The Power of Compounding Interest in the Valley of Suck

This week I felt like I was coming unraveled.  This was way BEFORE the terrorist attacks and the shootings in our country.  It seems this is where people’s use of social media forms can become oppressive at times.  As a clergy, I cannot NOT hear the cries and the pain.  I cannot NOT be impacted and influenced.  I suspect, as a white US American male, I may well have been more so because of the suffering and pain I already experience and what is a very painful time facing my own grief and demons in the valley.

And then I kept coming across words which added ever increasing guilt.  One, in particular, came in the form of a meme of Martin Luther King Jr, that read: “A time comes when silence is betrayal.”  Oh.  Uh.  Yes, I get this.  But...

It was like a cinder block added to the weight I already carry.  I know I am not the only one who felt it.  I am dealing with the deep darkness of the valley of suck.  I am facing the guilt and failures of my life as a husband and father; now a widower and a single father.  This past week was my first Sunday back at my church and this Sunday is my first Sunday preaching.  My son turned 18, the first birthday without his mom and on the 12th of July is the one month anniversary of Heather’s death (just a month?!? It feels like a year.)  I cannot carry much more.

Silence is not slighting.  Silence can be the sound of sorrow. Standing beside can be a sign of solidarity.

In a recent article at Modern Widows Club, Joy Kirsch writes:
Widows, according to experts, lose as much as 20 percent of their brain power when they are grieving. As a result, widows experience “widow brain”. (  For this reason, widows are encouraged, if possible, not to make major financial decisions if they can avoid it.  

All well and good, so what am I supposed to do?  I have to go back to work.  I have to help two young adults make decisions about college and career.  I know all too well this “widow brain” reality (probably should say “caregiver brain” too).  Let’s add to that “widow/caregiver soul” as we wrestle with God.  And “widow/caregiver gimp” because we are physically impaired because our bodies are tired and worn.  And how about “widow/caregiver heart” as we live with hearts already broken and drink a cup of bitterness.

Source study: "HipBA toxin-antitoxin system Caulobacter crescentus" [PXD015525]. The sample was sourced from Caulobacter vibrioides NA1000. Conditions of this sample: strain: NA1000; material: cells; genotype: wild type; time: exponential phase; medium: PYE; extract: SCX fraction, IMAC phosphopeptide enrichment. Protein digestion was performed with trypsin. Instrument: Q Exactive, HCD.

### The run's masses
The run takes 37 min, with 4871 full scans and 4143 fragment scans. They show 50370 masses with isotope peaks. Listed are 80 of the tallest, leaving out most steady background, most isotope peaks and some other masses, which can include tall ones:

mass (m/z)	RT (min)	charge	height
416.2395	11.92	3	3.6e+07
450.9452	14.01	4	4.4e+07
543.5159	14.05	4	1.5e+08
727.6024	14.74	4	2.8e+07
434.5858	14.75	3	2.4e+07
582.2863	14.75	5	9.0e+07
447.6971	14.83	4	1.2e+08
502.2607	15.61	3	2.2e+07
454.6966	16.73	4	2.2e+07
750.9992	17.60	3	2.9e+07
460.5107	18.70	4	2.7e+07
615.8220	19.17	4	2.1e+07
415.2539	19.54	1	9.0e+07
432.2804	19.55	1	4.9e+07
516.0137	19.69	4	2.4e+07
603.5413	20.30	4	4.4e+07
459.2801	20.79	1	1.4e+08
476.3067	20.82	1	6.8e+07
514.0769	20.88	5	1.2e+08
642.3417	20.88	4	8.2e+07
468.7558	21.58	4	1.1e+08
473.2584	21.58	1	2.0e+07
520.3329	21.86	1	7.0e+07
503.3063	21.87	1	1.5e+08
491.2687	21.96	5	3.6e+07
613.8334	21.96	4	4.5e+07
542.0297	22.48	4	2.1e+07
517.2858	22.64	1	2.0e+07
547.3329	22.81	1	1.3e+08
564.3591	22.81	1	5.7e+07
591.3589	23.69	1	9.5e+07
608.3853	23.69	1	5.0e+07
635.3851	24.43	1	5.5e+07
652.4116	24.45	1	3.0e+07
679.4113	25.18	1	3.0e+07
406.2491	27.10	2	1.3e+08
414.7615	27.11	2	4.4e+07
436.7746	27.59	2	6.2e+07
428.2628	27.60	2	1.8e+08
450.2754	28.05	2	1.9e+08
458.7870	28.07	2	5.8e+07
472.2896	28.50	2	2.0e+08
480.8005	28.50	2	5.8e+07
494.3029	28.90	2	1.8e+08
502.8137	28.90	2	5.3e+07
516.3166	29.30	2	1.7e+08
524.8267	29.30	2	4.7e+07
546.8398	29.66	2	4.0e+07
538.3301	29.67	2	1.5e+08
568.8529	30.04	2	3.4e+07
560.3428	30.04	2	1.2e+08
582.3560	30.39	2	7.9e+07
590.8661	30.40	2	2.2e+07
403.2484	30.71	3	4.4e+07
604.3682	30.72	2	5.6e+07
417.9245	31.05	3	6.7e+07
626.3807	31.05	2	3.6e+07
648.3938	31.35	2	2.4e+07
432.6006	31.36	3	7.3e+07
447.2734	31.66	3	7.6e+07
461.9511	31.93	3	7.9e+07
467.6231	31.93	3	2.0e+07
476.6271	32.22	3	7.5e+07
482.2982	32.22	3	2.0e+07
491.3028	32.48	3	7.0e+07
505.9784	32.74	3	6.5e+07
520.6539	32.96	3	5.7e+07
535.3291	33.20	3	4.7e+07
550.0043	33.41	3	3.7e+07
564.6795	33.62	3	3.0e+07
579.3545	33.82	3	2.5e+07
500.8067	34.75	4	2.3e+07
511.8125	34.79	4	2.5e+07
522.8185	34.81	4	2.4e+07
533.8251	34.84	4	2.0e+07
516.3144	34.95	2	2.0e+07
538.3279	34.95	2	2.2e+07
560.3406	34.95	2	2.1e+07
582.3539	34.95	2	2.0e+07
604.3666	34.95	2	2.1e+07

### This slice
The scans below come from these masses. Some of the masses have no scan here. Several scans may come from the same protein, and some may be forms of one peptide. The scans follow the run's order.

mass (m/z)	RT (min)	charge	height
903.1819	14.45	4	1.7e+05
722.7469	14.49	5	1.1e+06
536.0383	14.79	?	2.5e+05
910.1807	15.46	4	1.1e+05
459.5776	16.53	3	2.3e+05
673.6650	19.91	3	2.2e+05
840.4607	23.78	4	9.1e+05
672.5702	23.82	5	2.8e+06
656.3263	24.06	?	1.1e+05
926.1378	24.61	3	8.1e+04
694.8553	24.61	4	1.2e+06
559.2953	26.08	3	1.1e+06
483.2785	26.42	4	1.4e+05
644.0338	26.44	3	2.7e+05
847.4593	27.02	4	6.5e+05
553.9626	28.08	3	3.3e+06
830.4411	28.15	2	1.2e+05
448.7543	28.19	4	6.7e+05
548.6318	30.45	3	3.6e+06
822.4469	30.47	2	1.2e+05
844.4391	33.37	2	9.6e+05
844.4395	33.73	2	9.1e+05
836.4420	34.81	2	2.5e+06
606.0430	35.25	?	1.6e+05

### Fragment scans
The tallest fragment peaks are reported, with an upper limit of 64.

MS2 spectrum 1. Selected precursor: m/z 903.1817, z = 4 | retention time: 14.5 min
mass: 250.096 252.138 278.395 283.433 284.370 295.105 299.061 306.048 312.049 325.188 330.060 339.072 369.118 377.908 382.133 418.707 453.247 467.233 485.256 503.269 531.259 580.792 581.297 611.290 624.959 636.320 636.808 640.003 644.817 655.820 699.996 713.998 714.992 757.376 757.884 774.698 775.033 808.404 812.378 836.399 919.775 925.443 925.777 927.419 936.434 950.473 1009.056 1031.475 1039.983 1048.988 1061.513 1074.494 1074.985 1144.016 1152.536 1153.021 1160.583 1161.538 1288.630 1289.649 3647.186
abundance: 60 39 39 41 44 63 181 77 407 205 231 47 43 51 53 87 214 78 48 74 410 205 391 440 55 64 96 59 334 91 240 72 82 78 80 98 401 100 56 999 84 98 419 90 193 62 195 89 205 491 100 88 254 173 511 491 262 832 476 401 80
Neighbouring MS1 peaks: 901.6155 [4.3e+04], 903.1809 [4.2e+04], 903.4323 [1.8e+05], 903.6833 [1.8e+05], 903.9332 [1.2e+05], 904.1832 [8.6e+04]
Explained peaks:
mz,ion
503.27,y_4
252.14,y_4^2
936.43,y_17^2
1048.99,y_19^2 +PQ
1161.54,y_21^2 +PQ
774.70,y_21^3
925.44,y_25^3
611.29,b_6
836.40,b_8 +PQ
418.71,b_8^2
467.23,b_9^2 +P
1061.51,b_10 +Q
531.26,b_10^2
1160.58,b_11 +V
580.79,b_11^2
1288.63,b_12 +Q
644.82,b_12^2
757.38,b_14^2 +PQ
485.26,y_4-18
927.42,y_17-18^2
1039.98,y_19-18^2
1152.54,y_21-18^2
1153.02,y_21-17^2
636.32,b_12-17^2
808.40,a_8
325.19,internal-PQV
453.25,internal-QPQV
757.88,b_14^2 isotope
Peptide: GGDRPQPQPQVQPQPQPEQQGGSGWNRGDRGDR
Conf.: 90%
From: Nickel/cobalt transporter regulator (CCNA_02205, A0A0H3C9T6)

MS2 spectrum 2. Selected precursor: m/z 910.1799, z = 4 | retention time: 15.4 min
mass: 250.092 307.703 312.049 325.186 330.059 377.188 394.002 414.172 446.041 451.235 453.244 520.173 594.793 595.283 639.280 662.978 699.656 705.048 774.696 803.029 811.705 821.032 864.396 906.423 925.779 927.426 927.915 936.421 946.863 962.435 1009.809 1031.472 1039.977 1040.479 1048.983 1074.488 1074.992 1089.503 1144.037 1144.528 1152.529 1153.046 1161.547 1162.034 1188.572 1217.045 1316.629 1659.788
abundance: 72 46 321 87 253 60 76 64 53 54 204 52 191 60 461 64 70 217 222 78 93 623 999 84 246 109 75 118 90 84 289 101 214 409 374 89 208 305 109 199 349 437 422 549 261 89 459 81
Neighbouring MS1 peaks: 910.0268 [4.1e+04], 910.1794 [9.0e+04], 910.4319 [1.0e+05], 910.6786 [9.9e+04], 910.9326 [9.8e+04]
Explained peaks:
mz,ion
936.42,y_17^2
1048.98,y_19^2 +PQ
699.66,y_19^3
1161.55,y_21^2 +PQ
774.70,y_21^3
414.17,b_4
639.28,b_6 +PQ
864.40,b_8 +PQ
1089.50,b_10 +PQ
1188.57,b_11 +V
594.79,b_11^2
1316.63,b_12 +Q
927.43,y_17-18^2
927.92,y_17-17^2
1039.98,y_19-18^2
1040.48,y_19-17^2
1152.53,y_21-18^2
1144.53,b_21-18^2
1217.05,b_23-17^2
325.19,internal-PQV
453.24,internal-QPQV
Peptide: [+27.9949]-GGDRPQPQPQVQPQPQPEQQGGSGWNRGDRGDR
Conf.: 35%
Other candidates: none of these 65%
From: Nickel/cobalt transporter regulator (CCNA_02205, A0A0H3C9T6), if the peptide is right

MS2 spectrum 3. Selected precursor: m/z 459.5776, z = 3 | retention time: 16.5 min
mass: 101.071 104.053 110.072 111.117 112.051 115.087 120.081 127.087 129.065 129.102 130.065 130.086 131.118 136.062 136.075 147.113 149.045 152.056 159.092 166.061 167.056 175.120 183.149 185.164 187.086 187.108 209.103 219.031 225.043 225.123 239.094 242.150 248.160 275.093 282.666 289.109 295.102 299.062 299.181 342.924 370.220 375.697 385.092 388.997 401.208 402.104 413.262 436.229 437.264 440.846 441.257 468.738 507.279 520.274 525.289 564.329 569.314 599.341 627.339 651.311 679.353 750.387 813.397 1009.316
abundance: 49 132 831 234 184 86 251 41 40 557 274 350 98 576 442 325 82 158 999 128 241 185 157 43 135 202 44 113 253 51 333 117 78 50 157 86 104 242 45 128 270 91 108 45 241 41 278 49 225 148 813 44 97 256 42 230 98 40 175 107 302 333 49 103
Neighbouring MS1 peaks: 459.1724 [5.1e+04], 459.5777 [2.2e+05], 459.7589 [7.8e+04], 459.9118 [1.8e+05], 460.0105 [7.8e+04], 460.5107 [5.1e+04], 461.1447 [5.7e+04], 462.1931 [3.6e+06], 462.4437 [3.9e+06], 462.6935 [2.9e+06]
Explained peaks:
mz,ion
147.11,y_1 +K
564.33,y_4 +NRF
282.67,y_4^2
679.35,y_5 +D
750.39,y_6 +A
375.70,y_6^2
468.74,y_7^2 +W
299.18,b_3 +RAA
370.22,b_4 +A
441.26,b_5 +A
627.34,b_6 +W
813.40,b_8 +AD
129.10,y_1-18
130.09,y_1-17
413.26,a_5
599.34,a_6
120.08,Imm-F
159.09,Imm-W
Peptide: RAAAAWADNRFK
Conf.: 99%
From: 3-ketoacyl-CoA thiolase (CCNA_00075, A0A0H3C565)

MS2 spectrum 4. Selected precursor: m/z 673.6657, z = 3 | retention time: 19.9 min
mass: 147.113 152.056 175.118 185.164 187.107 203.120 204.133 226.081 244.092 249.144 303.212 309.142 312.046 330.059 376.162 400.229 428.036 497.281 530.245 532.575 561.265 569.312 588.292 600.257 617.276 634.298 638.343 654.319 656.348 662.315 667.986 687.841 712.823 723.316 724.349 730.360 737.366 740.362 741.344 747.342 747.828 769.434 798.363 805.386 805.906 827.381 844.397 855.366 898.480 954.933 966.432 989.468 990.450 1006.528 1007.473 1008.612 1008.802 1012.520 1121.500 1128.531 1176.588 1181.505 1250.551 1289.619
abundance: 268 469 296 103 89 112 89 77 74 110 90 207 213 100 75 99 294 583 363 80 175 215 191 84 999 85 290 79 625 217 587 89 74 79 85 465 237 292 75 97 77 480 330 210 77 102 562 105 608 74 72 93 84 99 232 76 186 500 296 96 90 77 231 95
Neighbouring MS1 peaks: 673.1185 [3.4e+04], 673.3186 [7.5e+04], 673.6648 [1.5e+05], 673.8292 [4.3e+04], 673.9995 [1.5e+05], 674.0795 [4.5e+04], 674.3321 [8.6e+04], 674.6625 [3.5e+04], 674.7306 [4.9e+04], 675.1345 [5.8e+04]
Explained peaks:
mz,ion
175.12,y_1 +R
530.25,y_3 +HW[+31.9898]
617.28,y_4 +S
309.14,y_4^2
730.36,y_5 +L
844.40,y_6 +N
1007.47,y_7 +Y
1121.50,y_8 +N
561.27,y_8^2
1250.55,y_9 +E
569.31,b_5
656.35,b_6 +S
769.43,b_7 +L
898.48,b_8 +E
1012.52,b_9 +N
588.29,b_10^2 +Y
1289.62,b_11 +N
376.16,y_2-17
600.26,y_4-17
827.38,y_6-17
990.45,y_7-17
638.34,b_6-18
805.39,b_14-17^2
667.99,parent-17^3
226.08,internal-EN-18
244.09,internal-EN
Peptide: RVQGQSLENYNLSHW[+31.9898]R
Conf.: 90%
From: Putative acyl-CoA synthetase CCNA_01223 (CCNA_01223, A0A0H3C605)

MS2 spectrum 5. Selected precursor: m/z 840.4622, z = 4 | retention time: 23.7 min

Now, to that, we add the guilt and shame of our failures and feelings.  There is the anger and fear of our families and our futures.  The wounds of the past which beat at us deep in the darkness of the night hours when everyone sleeps and we are awake with the one we love.  There we are, by ourselves, listening to the labored gasps, the sporadic twitching, the groans, and the silent grimaces which tell of pain we cannot know.

I realize there is a compounding interest at work in the valley of suck.  Just like with investing our money, as we put more money into an interest bearing account, we draw more interest as the principal grows, it happens emotionally in the valley.  The more emotions erode, mental capacity is strained, physical needs are neglected and spiritual passions are sapped, there is compounding interest on the caregiver and widow/widower and it is not a positive thing.

Silence is not slighting.  Silence can be the sound of sorrow. Standing beside can be a sign of solidarity.  

The terror of this week is too real.  The hate is overwhelming.  My silence maybe the best thing I can offer for I know pain and I know suffering.  Do I know your suffering specifically?  No, but then I couldn’t know that before these events either but I do know pain.  I do know what it is to be not understood in my own way.  I do know what it is to have my actions and words misconstrued.  I do know what it is to be isolated and alone.  

By being silent, I can listen to your suffering and I can hear more clearly the words of sages and prophets in our midst.  I know this because I know people have not been silent for me when I wish they had been.  When I wanted people to hear they happily spoke over me.  

I am the widow.  I am the widower.  I am the caregiver.  I have been in this valley of suck and I have learned the sound of silence.  Here in the valley, I have had all the grief and suffering and emotions I can handle and the compounding interest of the valley has nearly broken me.

I need to say this to my fellow caregivers, widows, and widowers who feel this same guilt, you don’t have to carry it.  You have something to offer of great value. It is this: my silence is not betrayal.  My silence is love. My silence is solidarity.  I can listen to you and I can hear you because I no longer have words to speak.  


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